The Avengers (1998)
|Year Of Production||1998|
|RSDL / Flipper||No/No||Cast & Crew|
|Region Coding||2,4||Directed By||Jeremiah Chechik|
Warner Home Video
|Pan & Scan/Full Frame||None||
English Dolby Digital 5.1 (384Kb/s)
French Dolby Digital 5.1 (384Kb/s)
Italian Dolby Digital 5.1 (384Kb/s)
|Widescreen Aspect Ratio||1.78:1|
|Video Format||576i (PAL)|
|Original Aspect Ratio||1.85:1||Miscellaneous|
English for the Hearing Impaired
Italian for the Hearing Impaired
|Annoying Product Placement||No|
|Action In or After Credits||No|
The critics were right. This is a really bad movie. All style and no substance at all. It looks and sounds great, but there is no real story here, at least no clear one that I could readily discern - it's all one big mish-mash. And what's with the teddy bear suits?
Ralph Fiennes (John Steed) is a British Secret Agent for The Ministry. Apparently there's been some sort of problem with the weather, so he picks up Dr Emma Peel (Uma Thurman) and they go about pursuing their quarry, Sir August De Wynter (Sean Connery), a megalomaniac intent on controlling the world's weather. But first, they must speak with uppity English accents and drink lots of cups of tea.
I reckon this script would have looked good on paper. The problem is that it doesn't translate well onto the big screen at all. Special effects are thrown in for no good reason at all, characters do inexplicable things, and some of the dialogue is just plain silly.
You have been warned. And don't let the excellent opening credits fool you - they're the best part of the movie. It's all downhill after this. Except perhaps for the mechanical insects which even though they are completely senseless in terms of plot development are a great audio-visual treat. It's almost a shame that the transfer quality is so good.
The transfer is presented at an aspect ratio of 1.78:1. It is 16x9 enhanced.
The transfer was extremely sharp and very clear at all times. Shadow detail was excellent, and there was no low level noise.
The colour was well saturated throughout.
No MPEG artefacts were seen. Film-to-video artefacts consisted of some minor aliasing in some views of some of the cars, but nothing excessive. Film artefacts occasionally intruded, but were not too bad.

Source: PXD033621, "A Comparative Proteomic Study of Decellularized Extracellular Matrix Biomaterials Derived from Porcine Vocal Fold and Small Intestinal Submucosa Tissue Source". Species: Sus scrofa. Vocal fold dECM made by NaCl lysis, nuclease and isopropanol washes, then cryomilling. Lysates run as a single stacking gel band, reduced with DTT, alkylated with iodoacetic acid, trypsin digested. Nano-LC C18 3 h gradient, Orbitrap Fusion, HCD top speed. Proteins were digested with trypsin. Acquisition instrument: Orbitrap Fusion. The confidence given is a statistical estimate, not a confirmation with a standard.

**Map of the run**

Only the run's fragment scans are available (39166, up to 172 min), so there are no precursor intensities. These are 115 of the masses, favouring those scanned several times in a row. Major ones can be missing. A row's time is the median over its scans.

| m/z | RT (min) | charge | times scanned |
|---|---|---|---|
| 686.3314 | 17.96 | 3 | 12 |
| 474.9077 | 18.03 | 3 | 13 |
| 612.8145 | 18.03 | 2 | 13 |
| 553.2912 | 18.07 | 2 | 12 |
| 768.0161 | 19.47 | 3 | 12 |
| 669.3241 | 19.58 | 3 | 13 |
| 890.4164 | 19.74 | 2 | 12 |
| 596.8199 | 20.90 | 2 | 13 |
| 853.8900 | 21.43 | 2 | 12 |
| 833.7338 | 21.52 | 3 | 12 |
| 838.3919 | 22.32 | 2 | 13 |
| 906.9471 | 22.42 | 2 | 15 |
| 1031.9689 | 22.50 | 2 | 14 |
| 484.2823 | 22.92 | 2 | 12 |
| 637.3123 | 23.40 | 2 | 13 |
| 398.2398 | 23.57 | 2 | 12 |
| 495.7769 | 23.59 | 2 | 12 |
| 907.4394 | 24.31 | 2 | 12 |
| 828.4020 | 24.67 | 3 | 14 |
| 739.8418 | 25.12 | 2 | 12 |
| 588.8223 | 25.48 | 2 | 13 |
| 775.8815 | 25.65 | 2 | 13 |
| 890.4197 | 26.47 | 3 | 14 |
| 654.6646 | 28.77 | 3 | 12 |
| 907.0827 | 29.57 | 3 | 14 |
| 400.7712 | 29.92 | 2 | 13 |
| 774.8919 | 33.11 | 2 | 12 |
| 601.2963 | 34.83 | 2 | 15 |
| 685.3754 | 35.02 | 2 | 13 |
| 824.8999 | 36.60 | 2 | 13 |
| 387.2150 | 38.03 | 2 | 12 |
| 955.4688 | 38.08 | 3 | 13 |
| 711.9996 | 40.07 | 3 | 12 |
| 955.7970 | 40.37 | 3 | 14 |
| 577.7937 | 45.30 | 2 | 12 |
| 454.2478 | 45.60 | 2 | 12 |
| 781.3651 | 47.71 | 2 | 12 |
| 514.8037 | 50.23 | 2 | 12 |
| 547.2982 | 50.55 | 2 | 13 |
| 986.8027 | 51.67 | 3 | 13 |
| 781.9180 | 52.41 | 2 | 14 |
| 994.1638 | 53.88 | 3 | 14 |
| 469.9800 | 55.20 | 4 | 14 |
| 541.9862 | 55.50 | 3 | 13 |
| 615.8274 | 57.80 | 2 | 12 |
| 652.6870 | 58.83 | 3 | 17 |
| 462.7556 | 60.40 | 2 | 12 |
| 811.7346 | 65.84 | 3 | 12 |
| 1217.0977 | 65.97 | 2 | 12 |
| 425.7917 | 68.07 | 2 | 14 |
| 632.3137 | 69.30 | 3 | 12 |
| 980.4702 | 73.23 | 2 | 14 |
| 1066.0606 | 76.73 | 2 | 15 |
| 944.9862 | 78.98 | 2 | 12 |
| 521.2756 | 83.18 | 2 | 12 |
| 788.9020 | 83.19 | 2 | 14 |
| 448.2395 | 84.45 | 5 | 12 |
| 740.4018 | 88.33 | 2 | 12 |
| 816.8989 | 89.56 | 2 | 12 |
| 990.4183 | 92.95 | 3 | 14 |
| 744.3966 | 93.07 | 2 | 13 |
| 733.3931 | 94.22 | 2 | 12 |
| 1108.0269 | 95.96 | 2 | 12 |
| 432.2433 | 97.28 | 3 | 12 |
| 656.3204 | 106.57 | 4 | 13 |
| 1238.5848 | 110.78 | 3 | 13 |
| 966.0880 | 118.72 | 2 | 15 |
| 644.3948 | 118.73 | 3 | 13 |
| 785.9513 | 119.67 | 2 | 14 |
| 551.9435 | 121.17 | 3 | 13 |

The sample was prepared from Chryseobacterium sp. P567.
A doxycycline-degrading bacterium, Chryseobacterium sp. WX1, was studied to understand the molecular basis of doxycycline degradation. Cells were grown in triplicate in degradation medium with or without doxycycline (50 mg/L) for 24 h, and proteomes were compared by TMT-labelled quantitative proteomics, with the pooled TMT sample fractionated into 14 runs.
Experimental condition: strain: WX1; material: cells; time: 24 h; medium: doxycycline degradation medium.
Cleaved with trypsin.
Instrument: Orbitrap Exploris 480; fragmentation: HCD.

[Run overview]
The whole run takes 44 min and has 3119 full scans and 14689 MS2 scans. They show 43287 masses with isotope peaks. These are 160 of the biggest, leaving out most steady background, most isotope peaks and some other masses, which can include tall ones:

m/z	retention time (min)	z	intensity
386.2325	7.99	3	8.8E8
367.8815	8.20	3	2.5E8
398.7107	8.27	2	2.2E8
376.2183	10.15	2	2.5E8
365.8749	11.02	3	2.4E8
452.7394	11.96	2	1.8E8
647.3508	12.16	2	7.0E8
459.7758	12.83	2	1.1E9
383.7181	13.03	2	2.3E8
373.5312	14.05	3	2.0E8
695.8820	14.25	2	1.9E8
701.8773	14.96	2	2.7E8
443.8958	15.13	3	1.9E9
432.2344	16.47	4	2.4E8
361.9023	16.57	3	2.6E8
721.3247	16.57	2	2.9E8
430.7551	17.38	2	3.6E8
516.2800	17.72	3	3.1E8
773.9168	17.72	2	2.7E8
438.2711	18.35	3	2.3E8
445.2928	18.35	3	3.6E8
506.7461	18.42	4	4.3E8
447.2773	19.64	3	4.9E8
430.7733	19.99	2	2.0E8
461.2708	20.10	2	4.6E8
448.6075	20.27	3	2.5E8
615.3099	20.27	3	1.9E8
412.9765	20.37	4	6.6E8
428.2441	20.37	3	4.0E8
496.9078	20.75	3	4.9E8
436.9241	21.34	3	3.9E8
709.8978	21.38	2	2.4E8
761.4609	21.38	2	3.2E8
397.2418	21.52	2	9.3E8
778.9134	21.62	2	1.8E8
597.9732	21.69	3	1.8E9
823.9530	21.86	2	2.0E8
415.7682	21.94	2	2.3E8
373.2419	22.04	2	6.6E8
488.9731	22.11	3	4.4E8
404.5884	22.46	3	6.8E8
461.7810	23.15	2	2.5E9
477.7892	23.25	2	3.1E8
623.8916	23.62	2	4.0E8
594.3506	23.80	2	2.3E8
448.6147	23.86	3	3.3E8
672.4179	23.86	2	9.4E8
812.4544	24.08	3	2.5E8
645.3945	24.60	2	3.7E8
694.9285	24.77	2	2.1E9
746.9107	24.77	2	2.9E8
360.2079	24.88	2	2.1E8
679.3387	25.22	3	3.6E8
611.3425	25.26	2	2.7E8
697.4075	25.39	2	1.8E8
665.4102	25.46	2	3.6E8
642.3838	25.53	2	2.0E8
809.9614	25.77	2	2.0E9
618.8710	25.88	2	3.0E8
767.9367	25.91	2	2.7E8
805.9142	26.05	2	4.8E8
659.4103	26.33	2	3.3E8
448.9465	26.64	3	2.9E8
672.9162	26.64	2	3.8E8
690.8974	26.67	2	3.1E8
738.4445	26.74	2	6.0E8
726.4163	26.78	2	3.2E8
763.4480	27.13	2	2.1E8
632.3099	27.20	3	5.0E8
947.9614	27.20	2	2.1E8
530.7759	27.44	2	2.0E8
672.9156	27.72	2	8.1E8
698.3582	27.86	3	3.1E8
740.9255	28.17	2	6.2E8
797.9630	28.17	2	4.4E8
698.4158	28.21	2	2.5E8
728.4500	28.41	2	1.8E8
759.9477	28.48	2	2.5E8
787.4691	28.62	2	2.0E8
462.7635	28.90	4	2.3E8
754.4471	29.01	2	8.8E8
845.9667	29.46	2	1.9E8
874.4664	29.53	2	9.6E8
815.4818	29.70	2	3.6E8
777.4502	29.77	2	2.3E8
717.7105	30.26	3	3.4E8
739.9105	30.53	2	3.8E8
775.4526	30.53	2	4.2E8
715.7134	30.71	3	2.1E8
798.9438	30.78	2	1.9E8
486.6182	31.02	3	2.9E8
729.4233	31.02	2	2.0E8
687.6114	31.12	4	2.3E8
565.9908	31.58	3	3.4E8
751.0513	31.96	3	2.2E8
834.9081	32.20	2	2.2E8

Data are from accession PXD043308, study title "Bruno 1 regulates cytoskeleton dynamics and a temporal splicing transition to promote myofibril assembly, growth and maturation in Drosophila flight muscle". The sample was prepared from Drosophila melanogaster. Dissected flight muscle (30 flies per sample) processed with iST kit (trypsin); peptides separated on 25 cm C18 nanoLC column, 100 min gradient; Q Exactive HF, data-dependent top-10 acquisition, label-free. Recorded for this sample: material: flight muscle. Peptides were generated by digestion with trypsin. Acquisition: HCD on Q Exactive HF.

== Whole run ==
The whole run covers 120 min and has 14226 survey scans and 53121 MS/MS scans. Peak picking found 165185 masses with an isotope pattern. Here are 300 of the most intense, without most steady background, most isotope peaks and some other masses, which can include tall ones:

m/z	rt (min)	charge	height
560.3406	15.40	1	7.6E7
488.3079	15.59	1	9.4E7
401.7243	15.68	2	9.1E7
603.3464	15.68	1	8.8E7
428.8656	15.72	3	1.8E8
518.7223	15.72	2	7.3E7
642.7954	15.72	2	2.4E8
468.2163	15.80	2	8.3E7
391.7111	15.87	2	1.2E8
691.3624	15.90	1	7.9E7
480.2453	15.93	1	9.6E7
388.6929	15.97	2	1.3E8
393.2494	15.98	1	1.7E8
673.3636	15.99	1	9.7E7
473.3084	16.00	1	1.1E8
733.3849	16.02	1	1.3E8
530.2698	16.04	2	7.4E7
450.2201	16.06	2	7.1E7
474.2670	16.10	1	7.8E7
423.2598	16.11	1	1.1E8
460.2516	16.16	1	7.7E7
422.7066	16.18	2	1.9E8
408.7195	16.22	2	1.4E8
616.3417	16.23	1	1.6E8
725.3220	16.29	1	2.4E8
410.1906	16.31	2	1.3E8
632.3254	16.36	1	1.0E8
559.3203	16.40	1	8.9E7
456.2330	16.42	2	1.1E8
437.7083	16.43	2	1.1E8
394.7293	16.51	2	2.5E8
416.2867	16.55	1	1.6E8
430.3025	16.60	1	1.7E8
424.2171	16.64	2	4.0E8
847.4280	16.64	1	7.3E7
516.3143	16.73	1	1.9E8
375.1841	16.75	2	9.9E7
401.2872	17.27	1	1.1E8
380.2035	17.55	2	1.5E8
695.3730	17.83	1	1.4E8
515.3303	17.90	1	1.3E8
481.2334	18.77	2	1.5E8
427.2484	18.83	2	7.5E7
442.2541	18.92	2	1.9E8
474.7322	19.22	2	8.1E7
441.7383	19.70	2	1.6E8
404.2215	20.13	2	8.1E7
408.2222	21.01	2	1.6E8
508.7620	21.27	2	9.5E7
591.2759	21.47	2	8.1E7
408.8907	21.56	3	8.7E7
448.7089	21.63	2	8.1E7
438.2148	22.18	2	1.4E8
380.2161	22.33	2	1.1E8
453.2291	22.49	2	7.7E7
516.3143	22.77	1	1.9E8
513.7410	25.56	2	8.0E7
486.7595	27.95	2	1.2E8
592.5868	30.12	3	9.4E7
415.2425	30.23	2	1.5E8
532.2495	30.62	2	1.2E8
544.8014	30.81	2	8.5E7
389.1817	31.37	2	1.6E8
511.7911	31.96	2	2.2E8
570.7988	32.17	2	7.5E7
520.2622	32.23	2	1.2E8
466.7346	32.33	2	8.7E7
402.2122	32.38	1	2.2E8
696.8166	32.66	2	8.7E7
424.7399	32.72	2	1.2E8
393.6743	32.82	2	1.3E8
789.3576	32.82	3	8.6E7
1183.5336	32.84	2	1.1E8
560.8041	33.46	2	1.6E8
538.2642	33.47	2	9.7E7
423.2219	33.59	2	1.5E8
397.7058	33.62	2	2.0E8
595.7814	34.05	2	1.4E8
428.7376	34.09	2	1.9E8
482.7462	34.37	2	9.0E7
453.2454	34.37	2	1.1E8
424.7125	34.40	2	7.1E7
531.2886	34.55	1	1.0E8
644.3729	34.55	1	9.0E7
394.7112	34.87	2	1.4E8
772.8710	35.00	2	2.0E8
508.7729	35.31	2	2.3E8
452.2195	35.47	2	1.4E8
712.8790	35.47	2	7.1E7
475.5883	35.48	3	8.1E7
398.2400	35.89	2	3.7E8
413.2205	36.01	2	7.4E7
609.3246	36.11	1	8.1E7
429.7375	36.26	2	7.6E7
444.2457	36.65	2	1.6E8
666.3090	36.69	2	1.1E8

Dialogue was always clear and audible.
There were no audio sync problems with this disc.
The musical score was by Joel McNeely. It was nicely suited to the movie.
The surround channels were very aggressively used by the soundtrack for special effects, music and for ambience. This is a superbly executed soundtrack, with very well defined sound placement and it was extremely enveloping.
The .1 channel was heavily used supporting the soundtrack and was very well integrated into the overall mix.
NOTE: To view non-R4 releases, your equipment needs to be multi-zone compatible and usually also NTSC compatible.
The Region 4 version of this DVD misses out on;
Full Frame version of the movie
Cast & Crew Biographies
The Region 1 version of this DVD misses out on;
There is nothing compelling about either version to prefer one over the other.
The video quality is superb, and is almost of reference quality.
The audio quality is superb, and is of reference quality.
The extras are non-existent.
|DVD||Pioneer DV-505, using S-Video output|
|Display||Loewe Art-95 (95cm). Calibrated with Video Essentials. This display device is 16x9 capable. This display device has a maximum native resolution of 576i (PAL).|
|Audio Decoder||Denon AVD-2000 Dolby Digital decoder. Calibrated with Video Essentials/Ultimate DVD Platinum.|
|Amplification||2 x EA Playmaster 100W per channel stereo amplifiers for Left, Right, Left Rear and Right Rear; Philips 360 50W per channel stereo amplifier for Centre and Subwoofer|
|Speakers||Philips S2000 speakers for Left, Right; Polk Audio CS-100 Centre Speaker; Apex AS-123 speakers for Left Rear and Right Rear; Yamaha B100-115SE subwoofer|